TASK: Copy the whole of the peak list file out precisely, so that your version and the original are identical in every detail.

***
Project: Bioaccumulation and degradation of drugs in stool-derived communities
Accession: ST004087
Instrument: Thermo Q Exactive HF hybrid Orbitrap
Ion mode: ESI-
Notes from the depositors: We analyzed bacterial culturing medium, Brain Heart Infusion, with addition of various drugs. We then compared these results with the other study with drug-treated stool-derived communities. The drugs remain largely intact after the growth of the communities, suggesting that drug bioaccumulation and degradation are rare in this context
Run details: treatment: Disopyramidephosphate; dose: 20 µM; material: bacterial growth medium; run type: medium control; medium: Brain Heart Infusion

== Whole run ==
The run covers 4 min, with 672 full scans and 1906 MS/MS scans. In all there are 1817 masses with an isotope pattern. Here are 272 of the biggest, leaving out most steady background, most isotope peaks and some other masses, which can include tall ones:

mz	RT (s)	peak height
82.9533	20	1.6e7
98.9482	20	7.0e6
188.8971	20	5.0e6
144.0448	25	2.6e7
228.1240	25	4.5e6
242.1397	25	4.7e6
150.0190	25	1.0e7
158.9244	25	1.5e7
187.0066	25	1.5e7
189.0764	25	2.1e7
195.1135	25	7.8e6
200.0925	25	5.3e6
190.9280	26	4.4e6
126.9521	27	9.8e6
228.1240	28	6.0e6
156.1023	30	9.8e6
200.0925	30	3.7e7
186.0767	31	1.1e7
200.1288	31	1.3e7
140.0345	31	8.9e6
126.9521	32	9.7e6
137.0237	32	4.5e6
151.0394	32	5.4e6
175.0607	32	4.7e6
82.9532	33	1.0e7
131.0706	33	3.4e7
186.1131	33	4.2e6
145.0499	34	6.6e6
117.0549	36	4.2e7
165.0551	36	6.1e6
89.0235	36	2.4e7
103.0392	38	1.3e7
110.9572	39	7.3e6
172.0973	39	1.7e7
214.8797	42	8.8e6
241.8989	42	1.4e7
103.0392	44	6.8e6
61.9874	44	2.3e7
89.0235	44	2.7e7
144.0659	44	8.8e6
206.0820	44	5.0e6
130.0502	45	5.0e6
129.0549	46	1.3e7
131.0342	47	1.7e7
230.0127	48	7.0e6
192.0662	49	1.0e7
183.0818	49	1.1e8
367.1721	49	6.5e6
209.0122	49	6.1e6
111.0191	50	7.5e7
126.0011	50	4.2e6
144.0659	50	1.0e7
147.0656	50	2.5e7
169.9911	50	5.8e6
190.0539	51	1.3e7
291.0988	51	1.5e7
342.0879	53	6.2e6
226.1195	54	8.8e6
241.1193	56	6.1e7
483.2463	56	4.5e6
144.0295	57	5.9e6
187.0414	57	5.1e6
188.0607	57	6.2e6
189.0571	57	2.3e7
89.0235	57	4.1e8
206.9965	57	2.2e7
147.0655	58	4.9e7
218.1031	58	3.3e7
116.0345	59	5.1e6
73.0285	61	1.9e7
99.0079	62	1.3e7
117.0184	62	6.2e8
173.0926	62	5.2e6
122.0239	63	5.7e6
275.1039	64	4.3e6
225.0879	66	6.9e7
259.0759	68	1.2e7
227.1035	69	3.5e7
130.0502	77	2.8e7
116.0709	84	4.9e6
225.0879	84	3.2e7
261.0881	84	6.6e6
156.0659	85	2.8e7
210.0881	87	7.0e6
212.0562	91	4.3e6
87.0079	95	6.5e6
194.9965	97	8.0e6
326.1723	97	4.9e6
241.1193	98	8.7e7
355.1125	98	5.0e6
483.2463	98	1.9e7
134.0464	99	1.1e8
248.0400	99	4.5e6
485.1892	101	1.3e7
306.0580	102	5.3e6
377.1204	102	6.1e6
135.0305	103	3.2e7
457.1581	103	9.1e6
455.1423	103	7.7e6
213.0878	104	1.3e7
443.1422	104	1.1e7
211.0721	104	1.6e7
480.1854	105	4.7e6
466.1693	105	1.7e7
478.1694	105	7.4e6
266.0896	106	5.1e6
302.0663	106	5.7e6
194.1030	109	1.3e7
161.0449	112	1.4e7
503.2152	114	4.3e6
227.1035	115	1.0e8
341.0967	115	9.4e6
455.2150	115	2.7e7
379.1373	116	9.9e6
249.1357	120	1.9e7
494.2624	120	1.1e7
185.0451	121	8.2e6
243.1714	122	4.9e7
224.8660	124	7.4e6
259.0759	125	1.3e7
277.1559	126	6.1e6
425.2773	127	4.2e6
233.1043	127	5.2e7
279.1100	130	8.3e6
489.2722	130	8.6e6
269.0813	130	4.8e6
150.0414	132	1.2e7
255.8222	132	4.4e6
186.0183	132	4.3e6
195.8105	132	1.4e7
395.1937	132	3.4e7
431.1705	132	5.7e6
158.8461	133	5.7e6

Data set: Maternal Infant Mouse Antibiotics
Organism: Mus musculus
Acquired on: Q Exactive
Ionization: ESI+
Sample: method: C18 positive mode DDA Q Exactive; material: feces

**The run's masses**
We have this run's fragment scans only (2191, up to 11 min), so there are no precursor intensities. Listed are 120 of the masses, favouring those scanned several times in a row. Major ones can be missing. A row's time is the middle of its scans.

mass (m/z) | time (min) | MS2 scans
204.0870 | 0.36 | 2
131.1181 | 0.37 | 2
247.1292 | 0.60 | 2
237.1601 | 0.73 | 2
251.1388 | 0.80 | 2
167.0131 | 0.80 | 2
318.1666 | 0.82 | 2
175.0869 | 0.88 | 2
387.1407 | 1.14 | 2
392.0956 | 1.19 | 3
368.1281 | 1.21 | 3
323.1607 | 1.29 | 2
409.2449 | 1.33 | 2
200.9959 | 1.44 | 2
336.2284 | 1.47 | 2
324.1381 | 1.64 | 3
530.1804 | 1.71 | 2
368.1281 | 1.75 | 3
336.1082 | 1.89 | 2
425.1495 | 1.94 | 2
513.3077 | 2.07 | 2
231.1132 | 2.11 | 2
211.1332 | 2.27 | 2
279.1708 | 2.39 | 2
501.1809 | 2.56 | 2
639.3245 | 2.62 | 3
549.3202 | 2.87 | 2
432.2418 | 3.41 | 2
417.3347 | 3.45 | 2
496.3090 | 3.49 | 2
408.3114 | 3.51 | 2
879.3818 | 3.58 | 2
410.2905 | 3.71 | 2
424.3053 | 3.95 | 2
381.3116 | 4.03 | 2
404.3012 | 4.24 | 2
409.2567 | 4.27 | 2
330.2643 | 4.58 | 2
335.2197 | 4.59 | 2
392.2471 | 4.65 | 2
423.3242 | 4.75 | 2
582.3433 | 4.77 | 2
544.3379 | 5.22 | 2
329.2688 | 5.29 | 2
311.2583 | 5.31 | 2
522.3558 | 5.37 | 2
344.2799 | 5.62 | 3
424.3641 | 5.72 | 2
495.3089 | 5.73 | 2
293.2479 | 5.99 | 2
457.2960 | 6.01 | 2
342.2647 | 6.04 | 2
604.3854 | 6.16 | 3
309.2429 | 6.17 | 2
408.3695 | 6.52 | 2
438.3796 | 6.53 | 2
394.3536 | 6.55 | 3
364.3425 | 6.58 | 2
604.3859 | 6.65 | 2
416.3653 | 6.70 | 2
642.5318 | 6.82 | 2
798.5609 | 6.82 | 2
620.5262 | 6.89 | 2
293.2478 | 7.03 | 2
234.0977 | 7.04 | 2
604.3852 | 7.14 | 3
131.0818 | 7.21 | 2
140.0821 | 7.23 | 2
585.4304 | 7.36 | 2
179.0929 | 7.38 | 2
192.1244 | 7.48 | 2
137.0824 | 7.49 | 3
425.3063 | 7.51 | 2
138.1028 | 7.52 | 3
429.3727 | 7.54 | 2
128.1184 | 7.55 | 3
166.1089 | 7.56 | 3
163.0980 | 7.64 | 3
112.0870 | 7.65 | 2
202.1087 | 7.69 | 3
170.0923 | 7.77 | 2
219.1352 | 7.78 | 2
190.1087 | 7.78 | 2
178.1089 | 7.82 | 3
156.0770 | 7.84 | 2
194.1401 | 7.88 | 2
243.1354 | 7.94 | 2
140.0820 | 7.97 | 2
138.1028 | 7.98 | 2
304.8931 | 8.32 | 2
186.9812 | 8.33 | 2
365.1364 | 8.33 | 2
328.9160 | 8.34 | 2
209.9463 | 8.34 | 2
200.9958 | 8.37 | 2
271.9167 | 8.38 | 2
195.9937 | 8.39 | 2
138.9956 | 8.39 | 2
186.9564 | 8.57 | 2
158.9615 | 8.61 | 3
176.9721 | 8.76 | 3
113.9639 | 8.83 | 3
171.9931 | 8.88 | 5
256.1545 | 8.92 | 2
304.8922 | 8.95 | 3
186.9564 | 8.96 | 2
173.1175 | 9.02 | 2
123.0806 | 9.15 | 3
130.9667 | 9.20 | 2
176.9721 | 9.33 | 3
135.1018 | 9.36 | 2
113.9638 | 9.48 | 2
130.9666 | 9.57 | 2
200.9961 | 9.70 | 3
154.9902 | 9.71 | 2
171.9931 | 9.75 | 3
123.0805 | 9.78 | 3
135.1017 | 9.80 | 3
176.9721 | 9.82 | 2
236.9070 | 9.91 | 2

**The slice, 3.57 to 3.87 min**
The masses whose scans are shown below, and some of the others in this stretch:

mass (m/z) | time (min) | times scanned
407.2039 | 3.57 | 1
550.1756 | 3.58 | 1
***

Project: Bioaccumulation and degradation of drugs in stool-derived communities
Accession: ST004087
Instrument: Thermo Q Exactive HF hybrid Orbitrap
Ion mode: ESI-
Notes from the depositors: We analyzed bacterial culturing medium, Brain Heart Infusion, with addition of various drugs. We then compared these results with the other study with drug-treated stool-derived communities. The drugs remain largely intact after the growth of the communities, suggesting that drug bioaccumulation and degradation are rare in this context
Run details: treatment: Disopyramidephosphate; dose: 20 µM; material: bacterial growth medium; run type: medium control; medium: Brain Heart Infusion

== Whole run ==
The run covers 4 min, with 672 full scans and 1906 MS/MS scans. In all there are 1817 masses with an isotope pattern. Here are 272 of the biggest, leaving out most steady background, most isotope peaks and some other masses, which can include tall ones:

mz	RT (s)	peak height
82.9533	20	1.6e7
98.9482	20	7.0e6
188.8971	20	5.0e6
144.0448	25	2.6e7
228.1240	25	4.5e6
242.1397	25	4.7e6
150.0190	25	1.0e7
158.9244	25	1.5e7
187.0066	25	1.5e7
189.0764	25	2.1e7
195.1135	25	7.8e6
200.0925	25	5.3e6
190.9280	26	4.4e6
126.9521	27	9.8e6
228.1240	28	6.0e6
156.1023	30	9.8e6
200.0925	30	3.7e7
186.0767	31	1.1e7
200.1288	31	1.3e7
140.0345	31	8.9e6
126.9521	32	9.7e6
137.0237	32	4.5e6
151.0394	32	5.4e6
175.0607	32	4.7e6
82.9532	33	1.0e7
131.0706	33	3.4e7
186.1131	33	4.2e6
145.0499	34	6.6e6
117.0549	36	4.2e7
165.0551	36	6.1e6
89.0235	36	2.4e7
103.0392	38	1.3e7
110.9572	39	7.3e6
172.0973	39	1.7e7
214.8797	42	8.8e6
241.8989	42	1.4e7
103.0392	44	6.8e6
61.9874	44	2.3e7
89.0235	44	2.7e7
144.0659	44	8.8e6
206.0820	44	5.0e6
130.0502	45	5.0e6
129.0549	46	1.3e7
131.0342	47	1.7e7
230.0127	48	7.0e6
192.0662	49	1.0e7
183.0818	49	1.1e8
367.1721	49	6.5e6
209.0122	49	6.1e6
111.0191	50	7.5e7
126.0011	50	4.2e6
144.0659	50	1.0e7
147.0656	50	2.5e7
169.9911	50	5.8e6
190.0539	51	1.3e7
291.0988	51	1.5e7
342.0879	53	6.2e6
226.1195	54	8.8e6
241.1193	56	6.1e7
483.2463	56	4.5e6
144.0295	57	5.9e6
187.0414	57	5.1e6
188.0607	57	6.2e6
189.0571	57	2.3e7
89.0235	57	4.1e8
206.9965	57	2.2e7
147.0655	58	4.9e7
218.1031	58	3.3e7
116.0345	59	5.1e6
73.0285	61	1.9e7
99.0079	62	1.3e7
117.0184	62	6.2e8
173.0926	62	5.2e6
122.0239	63	5.7e6
275.1039	64	4.3e6
225.0879	66	6.9e7
259.0759	68	1.2e7
227.1035	69	3.5e7
130.0502	77	2.8e7
116.0709	84	4.9e6
225.0879	84	3.2e7
261.0881	84	6.6e6
156.0659	85	2.8e7
210.0881	87	7.0e6
212.0562	91	4.3e6
87.0079	95	6.5e6
194.9965	97	8.0e6
326.1723	97	4.9e6
241.1193	98	8.7e7
355.1125	98	5.0e6
483.2463	98	1.9e7
134.0464	99	1.1e8
248.0400	99	4.5e6
485.1892	101	1.3e7
306.0580	102	5.3e6
377.1204	102	6.1e6
135.0305	103	3.2e7
457.1581	103	9.1e6
455.1423	103	7.7e6
213.0878	104	1.3e7
443.1422	104	1.1e7
211.0721	104	1.6e7
480.1854	105	4.7e6
466.1693	105	1.7e7
478.1694	105	7.4e6
266.0896	106	5.1e6
302.0663	106	5.7e6
194.1030	109	1.3e7
161.0449	112	1.4e7
503.2152	114	4.3e6
227.1035	115	1.0e8
341.0967	115	9.4e6
455.2150	115	2.7e7
379.1373	116	9.9e6
249.1357	120	1.9e7
494.2624	120	1.1e7
185.0451	121	8.2e6
243.1714	122	4.9e7
224.8660	124	7.4e6
259.0759	125	1.3e7
277.1559	126	6.1e6
425.2773	127	4.2e6
233.1043	127	5.2e7
279.1100	130	8.3e6
489.2722	130	8.6e6
269.0813	130	4.8e6
150.0414	132	1.2e7
255.8222	132	4.4e6
186.0183	132	4.3e6
195.8105	132	1.4e7
395.1937	132	3.4e7
431.1705	132	5.7e6
158.8461	133	5.7e6

Data set: Maternal Infant Mouse Antibiotics
Organism: Mus musculus
Acquired on: Q Exactive
Ionization: ESI+
Sample: method: C18 positive mode DDA Q Exactive; material: feces

**The run's masses**
We have this run's fragment scans only (2191, up to 11 min), so there are no precursor intensities. Listed are 120 of the masses, favouring those scanned several times in a row. Major ones can be missing. A row's time is the middle of its scans.

mass (m/z) | time (min) | MS2 scans
204.0870 | 0.36 | 2
131.1181 | 0.37 | 2
247.1292 | 0.60 | 2
237.1601 | 0.73 | 2
251.1388 | 0.80 | 2
167.0131 | 0.80 | 2
318.1666 | 0.82 | 2
175.0869 | 0.88 | 2
387.1407 | 1.14 | 2
392.0956 | 1.19 | 3
368.1281 | 1.21 | 3
323.1607 | 1.29 | 2
409.2449 | 1.33 | 2
200.9959 | 1.44 | 2
336.2284 | 1.47 | 2
324.1381 | 1.64 | 3
530.1804 | 1.71 | 2
368.1281 | 1.75 | 3
336.1082 | 1.89 | 2
425.1495 | 1.94 | 2
513.3077 | 2.07 | 2
231.1132 | 2.11 | 2
211.1332 | 2.27 | 2
279.1708 | 2.39 | 2
501.1809 | 2.56 | 2
639.3245 | 2.62 | 3
549.3202 | 2.87 | 2
432.2418 | 3.41 | 2
417.3347 | 3.45 | 2
496.3090 | 3.49 | 2
408.3114 | 3.51 | 2
879.3818 | 3.58 | 2
410.2905 | 3.71 | 2
424.3053 | 3.95 | 2
381.3116 | 4.03 | 2
404.3012 | 4.24 | 2
409.2567 | 4.27 | 2
330.2643 | 4.58 | 2
335.2197 | 4.59 | 2
392.2471 | 4.65 | 2
423.3242 | 4.75 | 2
582.3433 | 4.77 | 2
544.3379 | 5.22 | 2
329.2688 | 5.29 | 2
311.2583 | 5.31 | 2
522.3558 | 5.37 | 2
344.2799 | 5.62 | 3
424.3641 | 5.72 | 2
495.3089 | 5.73 | 2
293.2479 | 5.99 | 2
457.2960 | 6.01 | 2
342.2647 | 6.04 | 2
604.3854 | 6.16 | 3
309.2429 | 6.17 | 2
408.3695 | 6.52 | 2
438.3796 | 6.53 | 2
394.3536 | 6.55 | 3
364.3425 | 6.58 | 2
604.3859 | 6.65 | 2
416.3653 | 6.70 | 2
642.5318 | 6.82 | 2
798.5609 | 6.82 | 2
620.5262 | 6.89 | 2
293.2478 | 7.03 | 2
234.0977 | 7.04 | 2
604.3852 | 7.14 | 3
131.0818 | 7.21 | 2
140.0821 | 7.23 | 2
585.4304 | 7.36 | 2
179.0929 | 7.38 | 2
192.1244 | 7.48 | 2
137.0824 | 7.49 | 3
425.3063 | 7.51 | 2
138.1028 | 7.52 | 3
429.3727 | 7.54 | 2
128.1184 | 7.55 | 3
166.1089 | 7.56 | 3
163.0980 | 7.64 | 3
112.0870 | 7.65 | 2
202.1087 | 7.69 | 3
170.0923 | 7.77 | 2
219.1352 | 7.78 | 2
190.1087 | 7.78 | 2
178.1089 | 7.82 | 3
156.0770 | 7.84 | 2
194.1401 | 7.88 | 2
243.1354 | 7.94 | 2
140.0820 | 7.97 | 2
138.1028 | 7.98 | 2
304.8931 | 8.32 | 2
186.9812 | 8.33 | 2
365.1364 | 8.33 | 2
328.9160 | 8.34 | 2
209.9463 | 8.34 | 2
200.9958 | 8.37 | 2
271.9167 | 8.38 | 2
195.9937 | 8.39 | 2
138.9956 | 8.39 | 2
186.9564 | 8.57 | 2
158.9615 | 8.61 | 3
176.9721 | 8.76 | 3
113.9639 | 8.83 | 3
171.9931 | 8.88 | 5
256.1545 | 8.92 | 2
304.8922 | 8.95 | 3
186.9564 | 8.96 | 2
173.1175 | 9.02 | 2
123.0806 | 9.15 | 3
130.9667 | 9.20 | 2
176.9721 | 9.33 | 3
135.1018 | 9.36 | 2
113.9638 | 9.48 | 2
130.9666 | 9.57 | 2
200.9961 | 9.70 | 3
154.9902 | 9.71 | 2
171.9931 | 9.75 | 3
123.0805 | 9.78 | 3
135.1017 | 9.80 | 3
176.9721 | 9.82 | 2
236.9070 | 9.91 | 2

**The slice, 3.57 to 3.87 min**
The masses whose scans are shown below, and some of the others in this stretch:

mass (m/z) | time (min) | times scanned
407.2039 | 3.57 | 1
550.1756 | 3.58 | 1